Thursday, October 21, 2010

A Visit to A KIPP School

I have long been suspicious of KIPP, or the "Knowledge is Power Program", a charter school company which is a darling of the mainstream media. KIPP mostly teaches low-income, minority kids.

KIPP's motto is "Work Hard, Be Nice", and they ain't kiddin' about "Work Hard". KIPP schools have long hours (7:30 -- 5:00), and their students spend about 67% more time in class than most public school students. They are also given upwards of 2 hours of homework per night, and homework over "vacation". Famously, KIPP students are taught middle-class habits like sitting up straight and tracking the teacher with their eyes.

As for "Be Nice", as a woman, I've had people telling me that all my life, and it's never done a bit of good.

Not content with taking over the kids' lives, KIPP also overworks its teachers. From the KIPP website:

KIPP teachers are expected to help all students succeed, and they typically work a nine-hour work day during the week, half days on selected Saturdays, and three weeks in the summer. They also are available via cell phone for homework help in the evening.

No one should expect teachers to martyr themselves for the good of their students. Teaching, like all jobs, should allow a reasonable balance between work and personal life.

I was interested to read the following comment posted by "chemtchr" at Bridging Differences:

Actually, I accepted Kipp's invitation today, to come and look at a charter middle school. Four academic classes had a smartboard with a worksheet up on it. The board was smart, the content was dumb, the teachers were exhausted from leading the stereotyped clapping and response activities that accompanied the filling of the worksheet.

"What is classification? How does classification help us?" There was nothing to classify, no student interaction, and the teacher was unable to get any kid to respond with the desired answer, so she couldn't fill in the dumb answers so the class could copy them. The kids, instead, made comments about whether a person in a coma or an unborn baby was alive. The teacher could only respond by critiquing their adherence to the behavior rituals. Apparently the lesson was "How do we classify is a living thing?", and this was a science class.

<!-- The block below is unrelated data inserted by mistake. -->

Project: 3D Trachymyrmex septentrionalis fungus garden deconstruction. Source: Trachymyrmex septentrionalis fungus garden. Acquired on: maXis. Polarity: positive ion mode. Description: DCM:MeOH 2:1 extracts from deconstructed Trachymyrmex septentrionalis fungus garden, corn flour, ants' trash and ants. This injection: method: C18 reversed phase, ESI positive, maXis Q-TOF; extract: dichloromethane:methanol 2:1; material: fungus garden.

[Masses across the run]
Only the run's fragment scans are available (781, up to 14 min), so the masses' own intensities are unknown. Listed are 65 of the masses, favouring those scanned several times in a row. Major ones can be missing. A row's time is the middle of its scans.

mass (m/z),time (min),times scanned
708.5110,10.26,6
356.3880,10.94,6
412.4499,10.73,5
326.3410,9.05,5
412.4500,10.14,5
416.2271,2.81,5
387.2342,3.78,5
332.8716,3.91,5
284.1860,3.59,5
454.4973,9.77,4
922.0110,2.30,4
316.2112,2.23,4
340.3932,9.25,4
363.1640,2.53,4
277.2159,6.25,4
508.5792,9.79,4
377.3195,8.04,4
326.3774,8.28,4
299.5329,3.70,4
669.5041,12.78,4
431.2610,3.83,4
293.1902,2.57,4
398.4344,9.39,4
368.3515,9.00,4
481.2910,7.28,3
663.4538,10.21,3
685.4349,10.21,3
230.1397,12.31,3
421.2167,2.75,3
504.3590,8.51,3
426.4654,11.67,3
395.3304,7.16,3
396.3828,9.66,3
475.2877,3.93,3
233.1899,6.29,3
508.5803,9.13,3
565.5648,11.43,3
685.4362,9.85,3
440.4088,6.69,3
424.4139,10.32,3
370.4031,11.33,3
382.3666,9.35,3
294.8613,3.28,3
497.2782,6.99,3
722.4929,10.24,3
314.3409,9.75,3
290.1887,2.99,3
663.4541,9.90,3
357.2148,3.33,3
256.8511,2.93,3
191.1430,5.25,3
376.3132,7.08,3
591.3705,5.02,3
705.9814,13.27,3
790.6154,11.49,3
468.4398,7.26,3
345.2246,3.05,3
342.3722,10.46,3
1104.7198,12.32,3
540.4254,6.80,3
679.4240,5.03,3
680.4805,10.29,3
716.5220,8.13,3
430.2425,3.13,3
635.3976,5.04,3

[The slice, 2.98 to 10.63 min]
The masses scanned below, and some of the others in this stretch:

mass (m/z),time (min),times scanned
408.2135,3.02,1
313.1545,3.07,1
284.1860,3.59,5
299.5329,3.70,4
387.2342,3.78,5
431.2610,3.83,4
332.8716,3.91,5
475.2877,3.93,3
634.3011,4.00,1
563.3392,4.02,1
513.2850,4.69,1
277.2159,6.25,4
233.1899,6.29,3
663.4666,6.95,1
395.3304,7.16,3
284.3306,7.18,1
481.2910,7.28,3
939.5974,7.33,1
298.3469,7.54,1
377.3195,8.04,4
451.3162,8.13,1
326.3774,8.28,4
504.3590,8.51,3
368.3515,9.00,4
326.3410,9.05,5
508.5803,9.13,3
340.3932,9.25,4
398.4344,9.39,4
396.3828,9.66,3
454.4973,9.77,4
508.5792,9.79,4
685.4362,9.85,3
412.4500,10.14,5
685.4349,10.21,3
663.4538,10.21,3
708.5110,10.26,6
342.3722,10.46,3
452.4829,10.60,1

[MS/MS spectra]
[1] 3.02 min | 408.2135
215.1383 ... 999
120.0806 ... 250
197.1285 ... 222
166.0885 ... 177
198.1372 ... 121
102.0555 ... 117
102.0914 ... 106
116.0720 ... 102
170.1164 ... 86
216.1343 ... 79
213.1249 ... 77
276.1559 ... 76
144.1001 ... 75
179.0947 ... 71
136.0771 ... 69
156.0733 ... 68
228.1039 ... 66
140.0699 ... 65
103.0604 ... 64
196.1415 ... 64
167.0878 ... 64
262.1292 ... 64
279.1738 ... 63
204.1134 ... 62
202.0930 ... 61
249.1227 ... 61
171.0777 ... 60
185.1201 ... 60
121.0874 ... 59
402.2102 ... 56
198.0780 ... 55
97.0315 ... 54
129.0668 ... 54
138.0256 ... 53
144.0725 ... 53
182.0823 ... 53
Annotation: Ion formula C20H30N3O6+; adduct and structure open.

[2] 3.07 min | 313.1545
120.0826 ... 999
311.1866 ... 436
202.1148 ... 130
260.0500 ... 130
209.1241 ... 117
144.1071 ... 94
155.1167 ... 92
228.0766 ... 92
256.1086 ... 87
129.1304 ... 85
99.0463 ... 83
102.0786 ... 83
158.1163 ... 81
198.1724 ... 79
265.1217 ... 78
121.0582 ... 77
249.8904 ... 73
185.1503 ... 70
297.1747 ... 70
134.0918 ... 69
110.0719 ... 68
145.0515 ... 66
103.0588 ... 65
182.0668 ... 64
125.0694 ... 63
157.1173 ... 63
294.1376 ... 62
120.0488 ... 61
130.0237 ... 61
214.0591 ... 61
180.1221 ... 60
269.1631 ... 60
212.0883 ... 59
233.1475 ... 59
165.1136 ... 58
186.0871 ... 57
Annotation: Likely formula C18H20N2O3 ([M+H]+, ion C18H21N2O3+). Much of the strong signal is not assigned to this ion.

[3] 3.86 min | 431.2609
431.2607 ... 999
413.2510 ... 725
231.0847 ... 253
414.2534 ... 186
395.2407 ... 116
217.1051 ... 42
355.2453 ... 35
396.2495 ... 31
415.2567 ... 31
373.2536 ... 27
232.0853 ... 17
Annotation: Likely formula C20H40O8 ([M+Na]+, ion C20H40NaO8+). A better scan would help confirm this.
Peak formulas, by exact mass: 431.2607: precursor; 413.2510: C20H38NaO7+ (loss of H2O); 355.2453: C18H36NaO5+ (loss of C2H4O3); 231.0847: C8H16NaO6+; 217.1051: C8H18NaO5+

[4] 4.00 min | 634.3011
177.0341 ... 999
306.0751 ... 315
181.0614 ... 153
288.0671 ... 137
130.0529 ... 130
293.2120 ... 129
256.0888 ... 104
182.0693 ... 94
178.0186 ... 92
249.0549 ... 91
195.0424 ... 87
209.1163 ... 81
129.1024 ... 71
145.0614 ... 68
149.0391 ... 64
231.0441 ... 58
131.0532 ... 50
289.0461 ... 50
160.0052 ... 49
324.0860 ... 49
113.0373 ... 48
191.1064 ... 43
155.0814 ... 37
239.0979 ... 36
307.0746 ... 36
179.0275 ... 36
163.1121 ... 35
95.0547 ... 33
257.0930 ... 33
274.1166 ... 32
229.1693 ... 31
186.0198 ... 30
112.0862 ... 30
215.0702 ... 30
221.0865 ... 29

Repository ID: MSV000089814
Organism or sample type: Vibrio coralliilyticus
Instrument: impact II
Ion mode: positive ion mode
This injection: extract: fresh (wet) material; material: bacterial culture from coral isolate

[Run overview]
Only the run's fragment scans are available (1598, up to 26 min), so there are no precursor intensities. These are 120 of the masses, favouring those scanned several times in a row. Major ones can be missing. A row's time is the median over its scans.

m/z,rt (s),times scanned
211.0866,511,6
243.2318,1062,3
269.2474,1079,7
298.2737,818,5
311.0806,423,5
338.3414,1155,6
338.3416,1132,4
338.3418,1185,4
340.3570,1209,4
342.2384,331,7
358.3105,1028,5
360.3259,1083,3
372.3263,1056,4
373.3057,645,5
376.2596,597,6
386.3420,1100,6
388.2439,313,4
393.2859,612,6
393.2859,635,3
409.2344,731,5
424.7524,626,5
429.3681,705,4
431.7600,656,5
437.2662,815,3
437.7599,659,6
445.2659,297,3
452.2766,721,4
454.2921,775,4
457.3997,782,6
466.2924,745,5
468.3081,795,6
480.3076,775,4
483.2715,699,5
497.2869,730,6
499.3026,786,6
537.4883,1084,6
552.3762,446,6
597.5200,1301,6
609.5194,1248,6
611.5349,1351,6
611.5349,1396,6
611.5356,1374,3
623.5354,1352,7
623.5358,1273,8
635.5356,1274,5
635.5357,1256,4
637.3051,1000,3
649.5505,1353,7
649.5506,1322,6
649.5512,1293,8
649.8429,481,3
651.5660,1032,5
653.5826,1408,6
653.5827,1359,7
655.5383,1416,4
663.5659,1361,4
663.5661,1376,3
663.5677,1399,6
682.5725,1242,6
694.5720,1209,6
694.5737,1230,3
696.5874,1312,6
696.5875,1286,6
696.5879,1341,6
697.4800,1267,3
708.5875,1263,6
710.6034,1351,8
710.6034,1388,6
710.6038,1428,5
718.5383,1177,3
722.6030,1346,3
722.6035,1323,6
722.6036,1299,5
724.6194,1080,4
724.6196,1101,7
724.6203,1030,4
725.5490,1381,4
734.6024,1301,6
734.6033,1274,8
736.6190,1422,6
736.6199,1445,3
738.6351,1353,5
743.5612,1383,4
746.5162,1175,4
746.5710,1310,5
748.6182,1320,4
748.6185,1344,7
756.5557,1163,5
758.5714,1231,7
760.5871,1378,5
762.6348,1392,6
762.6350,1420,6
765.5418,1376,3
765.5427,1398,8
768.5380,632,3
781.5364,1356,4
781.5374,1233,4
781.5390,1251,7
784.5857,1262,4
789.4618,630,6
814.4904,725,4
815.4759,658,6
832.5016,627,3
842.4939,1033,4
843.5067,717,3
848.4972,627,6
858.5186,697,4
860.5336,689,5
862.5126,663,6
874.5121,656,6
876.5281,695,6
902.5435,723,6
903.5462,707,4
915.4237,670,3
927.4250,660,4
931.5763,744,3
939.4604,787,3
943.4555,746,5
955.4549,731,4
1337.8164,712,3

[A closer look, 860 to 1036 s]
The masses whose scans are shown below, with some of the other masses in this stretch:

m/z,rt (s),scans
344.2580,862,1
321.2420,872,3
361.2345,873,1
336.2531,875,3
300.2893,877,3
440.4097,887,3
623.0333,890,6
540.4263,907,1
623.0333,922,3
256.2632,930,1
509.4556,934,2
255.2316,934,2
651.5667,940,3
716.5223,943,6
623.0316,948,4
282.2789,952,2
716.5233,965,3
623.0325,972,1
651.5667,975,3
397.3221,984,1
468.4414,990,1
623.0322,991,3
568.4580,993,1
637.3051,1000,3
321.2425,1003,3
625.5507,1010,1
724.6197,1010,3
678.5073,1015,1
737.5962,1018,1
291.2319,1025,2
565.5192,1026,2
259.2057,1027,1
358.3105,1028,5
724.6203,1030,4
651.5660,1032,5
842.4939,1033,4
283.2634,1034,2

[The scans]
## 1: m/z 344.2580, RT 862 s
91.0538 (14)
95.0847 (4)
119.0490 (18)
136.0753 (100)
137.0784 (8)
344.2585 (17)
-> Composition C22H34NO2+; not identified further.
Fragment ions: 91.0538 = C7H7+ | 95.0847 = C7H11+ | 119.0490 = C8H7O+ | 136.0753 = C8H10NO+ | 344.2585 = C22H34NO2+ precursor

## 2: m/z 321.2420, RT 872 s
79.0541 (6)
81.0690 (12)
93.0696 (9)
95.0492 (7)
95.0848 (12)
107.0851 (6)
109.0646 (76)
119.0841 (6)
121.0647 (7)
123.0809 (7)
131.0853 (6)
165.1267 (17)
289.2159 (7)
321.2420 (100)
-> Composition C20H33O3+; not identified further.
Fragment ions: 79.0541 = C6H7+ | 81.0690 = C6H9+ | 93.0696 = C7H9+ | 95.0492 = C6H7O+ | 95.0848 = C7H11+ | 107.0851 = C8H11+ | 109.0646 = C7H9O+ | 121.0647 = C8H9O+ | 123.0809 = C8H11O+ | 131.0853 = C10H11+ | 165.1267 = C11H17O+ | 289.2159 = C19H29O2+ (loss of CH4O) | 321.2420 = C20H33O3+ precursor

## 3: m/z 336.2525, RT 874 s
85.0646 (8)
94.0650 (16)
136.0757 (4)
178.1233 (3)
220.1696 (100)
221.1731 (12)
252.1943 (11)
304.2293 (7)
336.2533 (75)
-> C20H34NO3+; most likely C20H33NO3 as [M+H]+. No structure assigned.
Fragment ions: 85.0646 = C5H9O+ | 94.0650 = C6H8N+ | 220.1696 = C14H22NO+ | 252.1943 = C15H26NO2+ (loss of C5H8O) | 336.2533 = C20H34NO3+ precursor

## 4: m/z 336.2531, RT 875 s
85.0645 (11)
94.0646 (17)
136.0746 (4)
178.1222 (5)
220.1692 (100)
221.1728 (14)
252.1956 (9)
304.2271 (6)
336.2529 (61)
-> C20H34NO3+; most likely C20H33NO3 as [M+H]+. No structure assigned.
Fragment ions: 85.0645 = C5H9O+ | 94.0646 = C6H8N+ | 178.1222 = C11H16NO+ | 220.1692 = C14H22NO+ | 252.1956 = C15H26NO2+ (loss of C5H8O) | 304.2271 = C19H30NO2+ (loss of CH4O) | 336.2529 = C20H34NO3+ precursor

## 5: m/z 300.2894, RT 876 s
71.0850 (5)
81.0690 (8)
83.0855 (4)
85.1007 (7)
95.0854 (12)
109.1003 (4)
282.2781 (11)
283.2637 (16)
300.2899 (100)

Only one worksheet was not agressively dumb, because there were actually a couple of styrofaom cups set up in the front of the room, with thermemeters in them. Students didn't move, or handle the cups, but that teacher alone was able to address the content of what children said in response to the worksheet questions.

The other smart-board teachers were lost in the continuous struggle to maintain conformance with the bizarre clapping and posture rituals. This required continuous peppering of all discourse with monitoring, admonishments, threats to take away games, and little reward claps and games. The funniest reward games were Simon Says, and shooting a little Nerf gun at a target.

The kids (all very cute ones) were okay with it, and seemed neither beaten down nor particularly educated. I can see how you'd be able to take some great still pictures. The teachers were a visible wreck, but then their principal had just strolled in with a guest at the end of a very long day of this.

The kids were fresh as daisies, I have to say. They are indeed the lucky ones, and over half will win scholarships to the Catholic high schools, so they won't have to deal with MCAS. The unselected half will go to the public district, which is increasingly under the control of KIPP and other turnaround partners.

Hmm ... reliance on clapping and posture rituals ... does this remind you of anything?


  1. "KIPP students are taught middle-class habits like sitting up straight and tracking the teacher with their eyes"??? Sounds more like keeping the low-income kids obedient to me.

    The science class situation was interesting. It sounds like the kids were actually trying to have a philosophical discussion and the curriculum/environment was doing everything it could to keep the kids from thinking.

  2. Matthew, I responded to your comment in my new post.